BBC’s number two gives talk at the University of Lincoln


Mark Byford is the BBCs Deputy Director General. | Photo: Samuel Cox

Mark Byford, the BBC’s deputy director-general, gave a talk at the University of Lincoln on Tuesday, November 3rd. His talk in the EMMTEC building was titled “The best journalism in the world?”

Byford claimed that he came “with no arrogance [and] a lot of humility”, but then went on to say: “the BBC’s journalism… is about [being] the best in the world.”

He said: “The journalism is the backbone of the BBC. We have got to touch everyone because they pay for it. In the UK the goal for the BBC’s journalism is touching the majority of the population in a meaningful way.”

Byford claimed: “Serving the public interest is the only reason we’re doing the journalism we’re doing, Revealing those stories, questioning people in power.”


Before his talk, Byford was interviewed by LSJ students in the Siren FM studios. | Photo: Samuel Cox

“Challenging people in power, policy frameworks etc., because it’s in the public interest, not in [the powerful’s].”

But he went on to say that “[getting] the big interviews with the people that matter is critical,” and then showed a clip of Stanley McChrystal, the US commander in Afghanistan.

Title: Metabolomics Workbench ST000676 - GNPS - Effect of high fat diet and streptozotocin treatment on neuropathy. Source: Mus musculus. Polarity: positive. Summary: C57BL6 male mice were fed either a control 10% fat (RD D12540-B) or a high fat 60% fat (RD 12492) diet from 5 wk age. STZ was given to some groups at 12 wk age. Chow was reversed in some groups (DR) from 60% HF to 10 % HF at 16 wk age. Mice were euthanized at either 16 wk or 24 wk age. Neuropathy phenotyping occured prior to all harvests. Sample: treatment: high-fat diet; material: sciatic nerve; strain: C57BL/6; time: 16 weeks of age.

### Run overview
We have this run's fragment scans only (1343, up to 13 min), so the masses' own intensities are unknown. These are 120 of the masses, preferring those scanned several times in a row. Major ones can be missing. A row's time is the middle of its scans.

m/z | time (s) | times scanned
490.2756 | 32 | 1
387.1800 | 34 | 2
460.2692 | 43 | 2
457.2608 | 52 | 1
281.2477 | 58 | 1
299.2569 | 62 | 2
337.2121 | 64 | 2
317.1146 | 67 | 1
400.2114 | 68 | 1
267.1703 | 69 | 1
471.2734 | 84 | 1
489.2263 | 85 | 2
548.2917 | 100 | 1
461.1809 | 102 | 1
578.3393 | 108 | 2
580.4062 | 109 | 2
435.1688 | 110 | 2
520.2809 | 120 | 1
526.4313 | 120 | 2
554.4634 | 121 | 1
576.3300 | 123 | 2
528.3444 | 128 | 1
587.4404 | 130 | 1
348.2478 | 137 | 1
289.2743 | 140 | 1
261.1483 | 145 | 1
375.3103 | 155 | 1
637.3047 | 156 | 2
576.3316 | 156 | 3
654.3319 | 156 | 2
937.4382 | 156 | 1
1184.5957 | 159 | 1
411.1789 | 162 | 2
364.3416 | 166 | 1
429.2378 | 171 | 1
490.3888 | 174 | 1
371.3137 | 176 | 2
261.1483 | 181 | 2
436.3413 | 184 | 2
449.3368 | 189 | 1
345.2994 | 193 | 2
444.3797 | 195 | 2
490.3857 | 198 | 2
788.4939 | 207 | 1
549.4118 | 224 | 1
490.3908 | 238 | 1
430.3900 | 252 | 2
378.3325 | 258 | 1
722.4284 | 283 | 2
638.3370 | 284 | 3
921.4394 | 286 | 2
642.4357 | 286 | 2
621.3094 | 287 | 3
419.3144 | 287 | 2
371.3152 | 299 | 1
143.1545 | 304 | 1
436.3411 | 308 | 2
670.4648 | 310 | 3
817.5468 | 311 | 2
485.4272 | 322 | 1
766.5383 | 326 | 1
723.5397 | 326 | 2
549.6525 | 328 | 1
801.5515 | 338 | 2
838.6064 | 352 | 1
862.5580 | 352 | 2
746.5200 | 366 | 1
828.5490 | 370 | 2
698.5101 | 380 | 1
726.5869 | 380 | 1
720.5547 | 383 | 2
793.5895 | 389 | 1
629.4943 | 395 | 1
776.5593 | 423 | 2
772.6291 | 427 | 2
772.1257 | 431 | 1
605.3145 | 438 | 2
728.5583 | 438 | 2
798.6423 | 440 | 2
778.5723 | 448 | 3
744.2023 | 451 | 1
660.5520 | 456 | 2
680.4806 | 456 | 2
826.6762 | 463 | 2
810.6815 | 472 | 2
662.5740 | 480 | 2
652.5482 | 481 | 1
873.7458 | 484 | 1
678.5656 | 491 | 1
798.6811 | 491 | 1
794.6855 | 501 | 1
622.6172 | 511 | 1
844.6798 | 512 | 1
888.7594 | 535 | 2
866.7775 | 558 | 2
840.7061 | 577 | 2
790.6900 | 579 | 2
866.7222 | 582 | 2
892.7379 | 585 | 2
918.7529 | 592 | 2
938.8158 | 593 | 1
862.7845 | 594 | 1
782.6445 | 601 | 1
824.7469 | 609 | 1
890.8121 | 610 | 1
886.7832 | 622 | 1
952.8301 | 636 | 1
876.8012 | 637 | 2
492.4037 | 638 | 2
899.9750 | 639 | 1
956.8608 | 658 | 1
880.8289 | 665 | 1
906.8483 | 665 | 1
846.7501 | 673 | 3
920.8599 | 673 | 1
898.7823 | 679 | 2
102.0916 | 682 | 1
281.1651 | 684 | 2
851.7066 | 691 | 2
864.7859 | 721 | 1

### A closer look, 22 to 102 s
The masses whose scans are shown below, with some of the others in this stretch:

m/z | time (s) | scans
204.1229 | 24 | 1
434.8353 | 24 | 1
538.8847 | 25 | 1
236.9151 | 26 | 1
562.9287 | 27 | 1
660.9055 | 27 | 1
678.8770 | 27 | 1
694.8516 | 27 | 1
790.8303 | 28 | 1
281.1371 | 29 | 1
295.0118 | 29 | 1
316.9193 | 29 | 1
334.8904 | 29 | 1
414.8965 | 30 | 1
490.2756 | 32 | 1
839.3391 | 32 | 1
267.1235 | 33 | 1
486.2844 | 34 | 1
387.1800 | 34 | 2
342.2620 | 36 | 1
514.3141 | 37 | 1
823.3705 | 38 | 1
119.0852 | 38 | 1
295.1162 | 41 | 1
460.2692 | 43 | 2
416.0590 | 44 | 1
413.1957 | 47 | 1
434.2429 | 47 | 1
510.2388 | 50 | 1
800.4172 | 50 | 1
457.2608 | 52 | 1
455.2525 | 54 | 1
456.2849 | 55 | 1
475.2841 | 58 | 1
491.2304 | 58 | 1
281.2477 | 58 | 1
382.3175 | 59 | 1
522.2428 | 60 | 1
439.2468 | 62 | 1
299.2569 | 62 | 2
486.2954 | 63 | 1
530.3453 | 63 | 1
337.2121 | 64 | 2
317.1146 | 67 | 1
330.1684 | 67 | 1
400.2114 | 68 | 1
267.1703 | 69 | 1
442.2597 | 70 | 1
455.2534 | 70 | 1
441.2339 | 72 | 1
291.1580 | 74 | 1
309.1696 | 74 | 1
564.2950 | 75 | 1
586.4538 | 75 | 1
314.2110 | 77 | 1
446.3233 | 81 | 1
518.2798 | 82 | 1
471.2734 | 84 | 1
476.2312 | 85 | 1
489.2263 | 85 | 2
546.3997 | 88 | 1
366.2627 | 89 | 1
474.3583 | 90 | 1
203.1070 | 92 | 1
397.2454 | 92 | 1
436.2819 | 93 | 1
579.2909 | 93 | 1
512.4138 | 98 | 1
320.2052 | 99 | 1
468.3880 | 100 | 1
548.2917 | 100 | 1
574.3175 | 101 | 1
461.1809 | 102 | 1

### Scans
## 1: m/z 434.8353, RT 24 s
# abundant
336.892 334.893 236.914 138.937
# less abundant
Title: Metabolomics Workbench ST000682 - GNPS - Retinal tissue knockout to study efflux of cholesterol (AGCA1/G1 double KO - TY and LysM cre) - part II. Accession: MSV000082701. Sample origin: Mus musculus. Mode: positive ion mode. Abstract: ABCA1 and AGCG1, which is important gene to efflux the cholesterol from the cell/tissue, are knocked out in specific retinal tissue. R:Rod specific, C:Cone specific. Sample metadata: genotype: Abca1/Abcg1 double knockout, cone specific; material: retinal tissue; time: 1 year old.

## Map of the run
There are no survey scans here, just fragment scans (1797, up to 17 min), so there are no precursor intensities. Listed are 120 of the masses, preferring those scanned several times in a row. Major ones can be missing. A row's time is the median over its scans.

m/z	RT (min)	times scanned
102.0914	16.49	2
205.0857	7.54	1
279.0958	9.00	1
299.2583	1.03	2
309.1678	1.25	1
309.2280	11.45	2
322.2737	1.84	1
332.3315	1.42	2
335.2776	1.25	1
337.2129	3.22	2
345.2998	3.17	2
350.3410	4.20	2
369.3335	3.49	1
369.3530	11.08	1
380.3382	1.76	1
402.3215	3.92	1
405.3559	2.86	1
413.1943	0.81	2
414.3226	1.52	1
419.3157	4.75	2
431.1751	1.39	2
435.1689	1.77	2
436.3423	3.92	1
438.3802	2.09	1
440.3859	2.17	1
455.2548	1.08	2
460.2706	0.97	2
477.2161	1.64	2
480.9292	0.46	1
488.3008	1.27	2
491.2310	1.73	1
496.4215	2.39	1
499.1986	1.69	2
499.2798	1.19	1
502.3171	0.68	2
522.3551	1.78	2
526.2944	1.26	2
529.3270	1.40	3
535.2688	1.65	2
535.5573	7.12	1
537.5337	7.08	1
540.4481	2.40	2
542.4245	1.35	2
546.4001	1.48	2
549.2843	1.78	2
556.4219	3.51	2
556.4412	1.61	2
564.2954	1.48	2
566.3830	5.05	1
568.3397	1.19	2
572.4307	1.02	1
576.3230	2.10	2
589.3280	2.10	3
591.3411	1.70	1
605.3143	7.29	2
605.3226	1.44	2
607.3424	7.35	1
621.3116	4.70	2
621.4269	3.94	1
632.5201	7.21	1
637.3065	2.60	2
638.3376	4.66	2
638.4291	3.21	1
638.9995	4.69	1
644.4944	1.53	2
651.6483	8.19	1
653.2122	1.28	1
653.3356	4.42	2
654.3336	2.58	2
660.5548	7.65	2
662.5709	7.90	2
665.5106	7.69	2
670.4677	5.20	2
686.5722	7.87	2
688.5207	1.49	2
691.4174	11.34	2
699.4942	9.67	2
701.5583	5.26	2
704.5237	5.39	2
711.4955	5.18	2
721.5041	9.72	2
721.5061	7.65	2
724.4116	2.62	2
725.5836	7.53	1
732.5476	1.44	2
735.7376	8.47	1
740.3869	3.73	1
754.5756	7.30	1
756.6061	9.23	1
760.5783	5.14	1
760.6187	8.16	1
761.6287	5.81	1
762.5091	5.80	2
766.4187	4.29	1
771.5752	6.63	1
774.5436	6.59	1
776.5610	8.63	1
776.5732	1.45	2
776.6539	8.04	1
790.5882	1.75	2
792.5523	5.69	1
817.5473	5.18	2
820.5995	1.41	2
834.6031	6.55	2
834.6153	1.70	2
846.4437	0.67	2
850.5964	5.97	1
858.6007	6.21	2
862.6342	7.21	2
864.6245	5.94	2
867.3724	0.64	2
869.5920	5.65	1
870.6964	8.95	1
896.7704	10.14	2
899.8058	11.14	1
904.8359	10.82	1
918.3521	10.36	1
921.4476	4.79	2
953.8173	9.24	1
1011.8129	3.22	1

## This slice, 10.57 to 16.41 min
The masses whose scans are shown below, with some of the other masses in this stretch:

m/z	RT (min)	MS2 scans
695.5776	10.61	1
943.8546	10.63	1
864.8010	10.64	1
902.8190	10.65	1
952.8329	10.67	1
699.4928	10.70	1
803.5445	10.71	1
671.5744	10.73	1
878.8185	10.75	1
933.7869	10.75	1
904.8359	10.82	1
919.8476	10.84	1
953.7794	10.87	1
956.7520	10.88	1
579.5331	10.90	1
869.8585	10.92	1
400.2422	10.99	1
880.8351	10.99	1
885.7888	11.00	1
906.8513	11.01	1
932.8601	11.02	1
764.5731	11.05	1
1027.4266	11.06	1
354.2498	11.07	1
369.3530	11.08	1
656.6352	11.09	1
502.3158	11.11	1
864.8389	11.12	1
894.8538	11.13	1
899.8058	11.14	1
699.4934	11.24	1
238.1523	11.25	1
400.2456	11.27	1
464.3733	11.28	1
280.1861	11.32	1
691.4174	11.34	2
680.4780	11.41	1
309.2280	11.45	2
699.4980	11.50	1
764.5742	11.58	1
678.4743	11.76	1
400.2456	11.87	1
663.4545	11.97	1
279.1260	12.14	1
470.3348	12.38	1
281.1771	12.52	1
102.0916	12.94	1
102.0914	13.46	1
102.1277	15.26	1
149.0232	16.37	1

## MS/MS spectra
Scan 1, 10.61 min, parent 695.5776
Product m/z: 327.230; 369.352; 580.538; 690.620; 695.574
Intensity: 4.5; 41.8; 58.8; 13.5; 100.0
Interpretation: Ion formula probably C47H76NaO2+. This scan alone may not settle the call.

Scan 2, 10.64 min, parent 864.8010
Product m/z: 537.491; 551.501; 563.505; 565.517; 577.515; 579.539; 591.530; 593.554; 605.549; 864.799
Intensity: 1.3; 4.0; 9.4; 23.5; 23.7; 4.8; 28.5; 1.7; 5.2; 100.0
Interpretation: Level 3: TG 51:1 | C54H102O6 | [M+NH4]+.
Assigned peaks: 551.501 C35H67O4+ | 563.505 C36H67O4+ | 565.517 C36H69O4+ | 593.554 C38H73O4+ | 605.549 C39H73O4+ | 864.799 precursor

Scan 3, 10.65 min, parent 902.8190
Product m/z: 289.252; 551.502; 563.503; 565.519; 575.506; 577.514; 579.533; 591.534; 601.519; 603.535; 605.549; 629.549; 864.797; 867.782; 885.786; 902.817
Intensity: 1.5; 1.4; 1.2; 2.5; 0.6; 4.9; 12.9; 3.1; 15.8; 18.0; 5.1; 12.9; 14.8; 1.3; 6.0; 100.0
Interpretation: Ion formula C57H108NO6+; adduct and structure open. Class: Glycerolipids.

“It’s absolutely important to get the people in power, the people that matter, on the air, as well as merely reporting stories.”

He did not mention McChrystal’s previous job in the Americans’ “Joint Special Operations Command”, which journalist Seymour Hersh branded an “executive assassination wing”.

Byford also stressed the importance of impartiality, saying: “Impartiality is about not being partial and not having a view. It’s about width of opinion, such that you are able to engage with opinions you wouldn’t normally know about or necessarily support, but actually is giving you a totality of view.”

He was challenged on this point by Professor Richard Keeble, of the Lincoln School of Journalism, who pointed to research which showed that in the run-up to the Iraq war in 2003, only 20% of the voices on the BBC opposed the war.

Byford dodged the question and said: “That is one piece of research, there are plenty of others.”

“I feel confident that there were a width of perspectives,” he said, despite the evidence.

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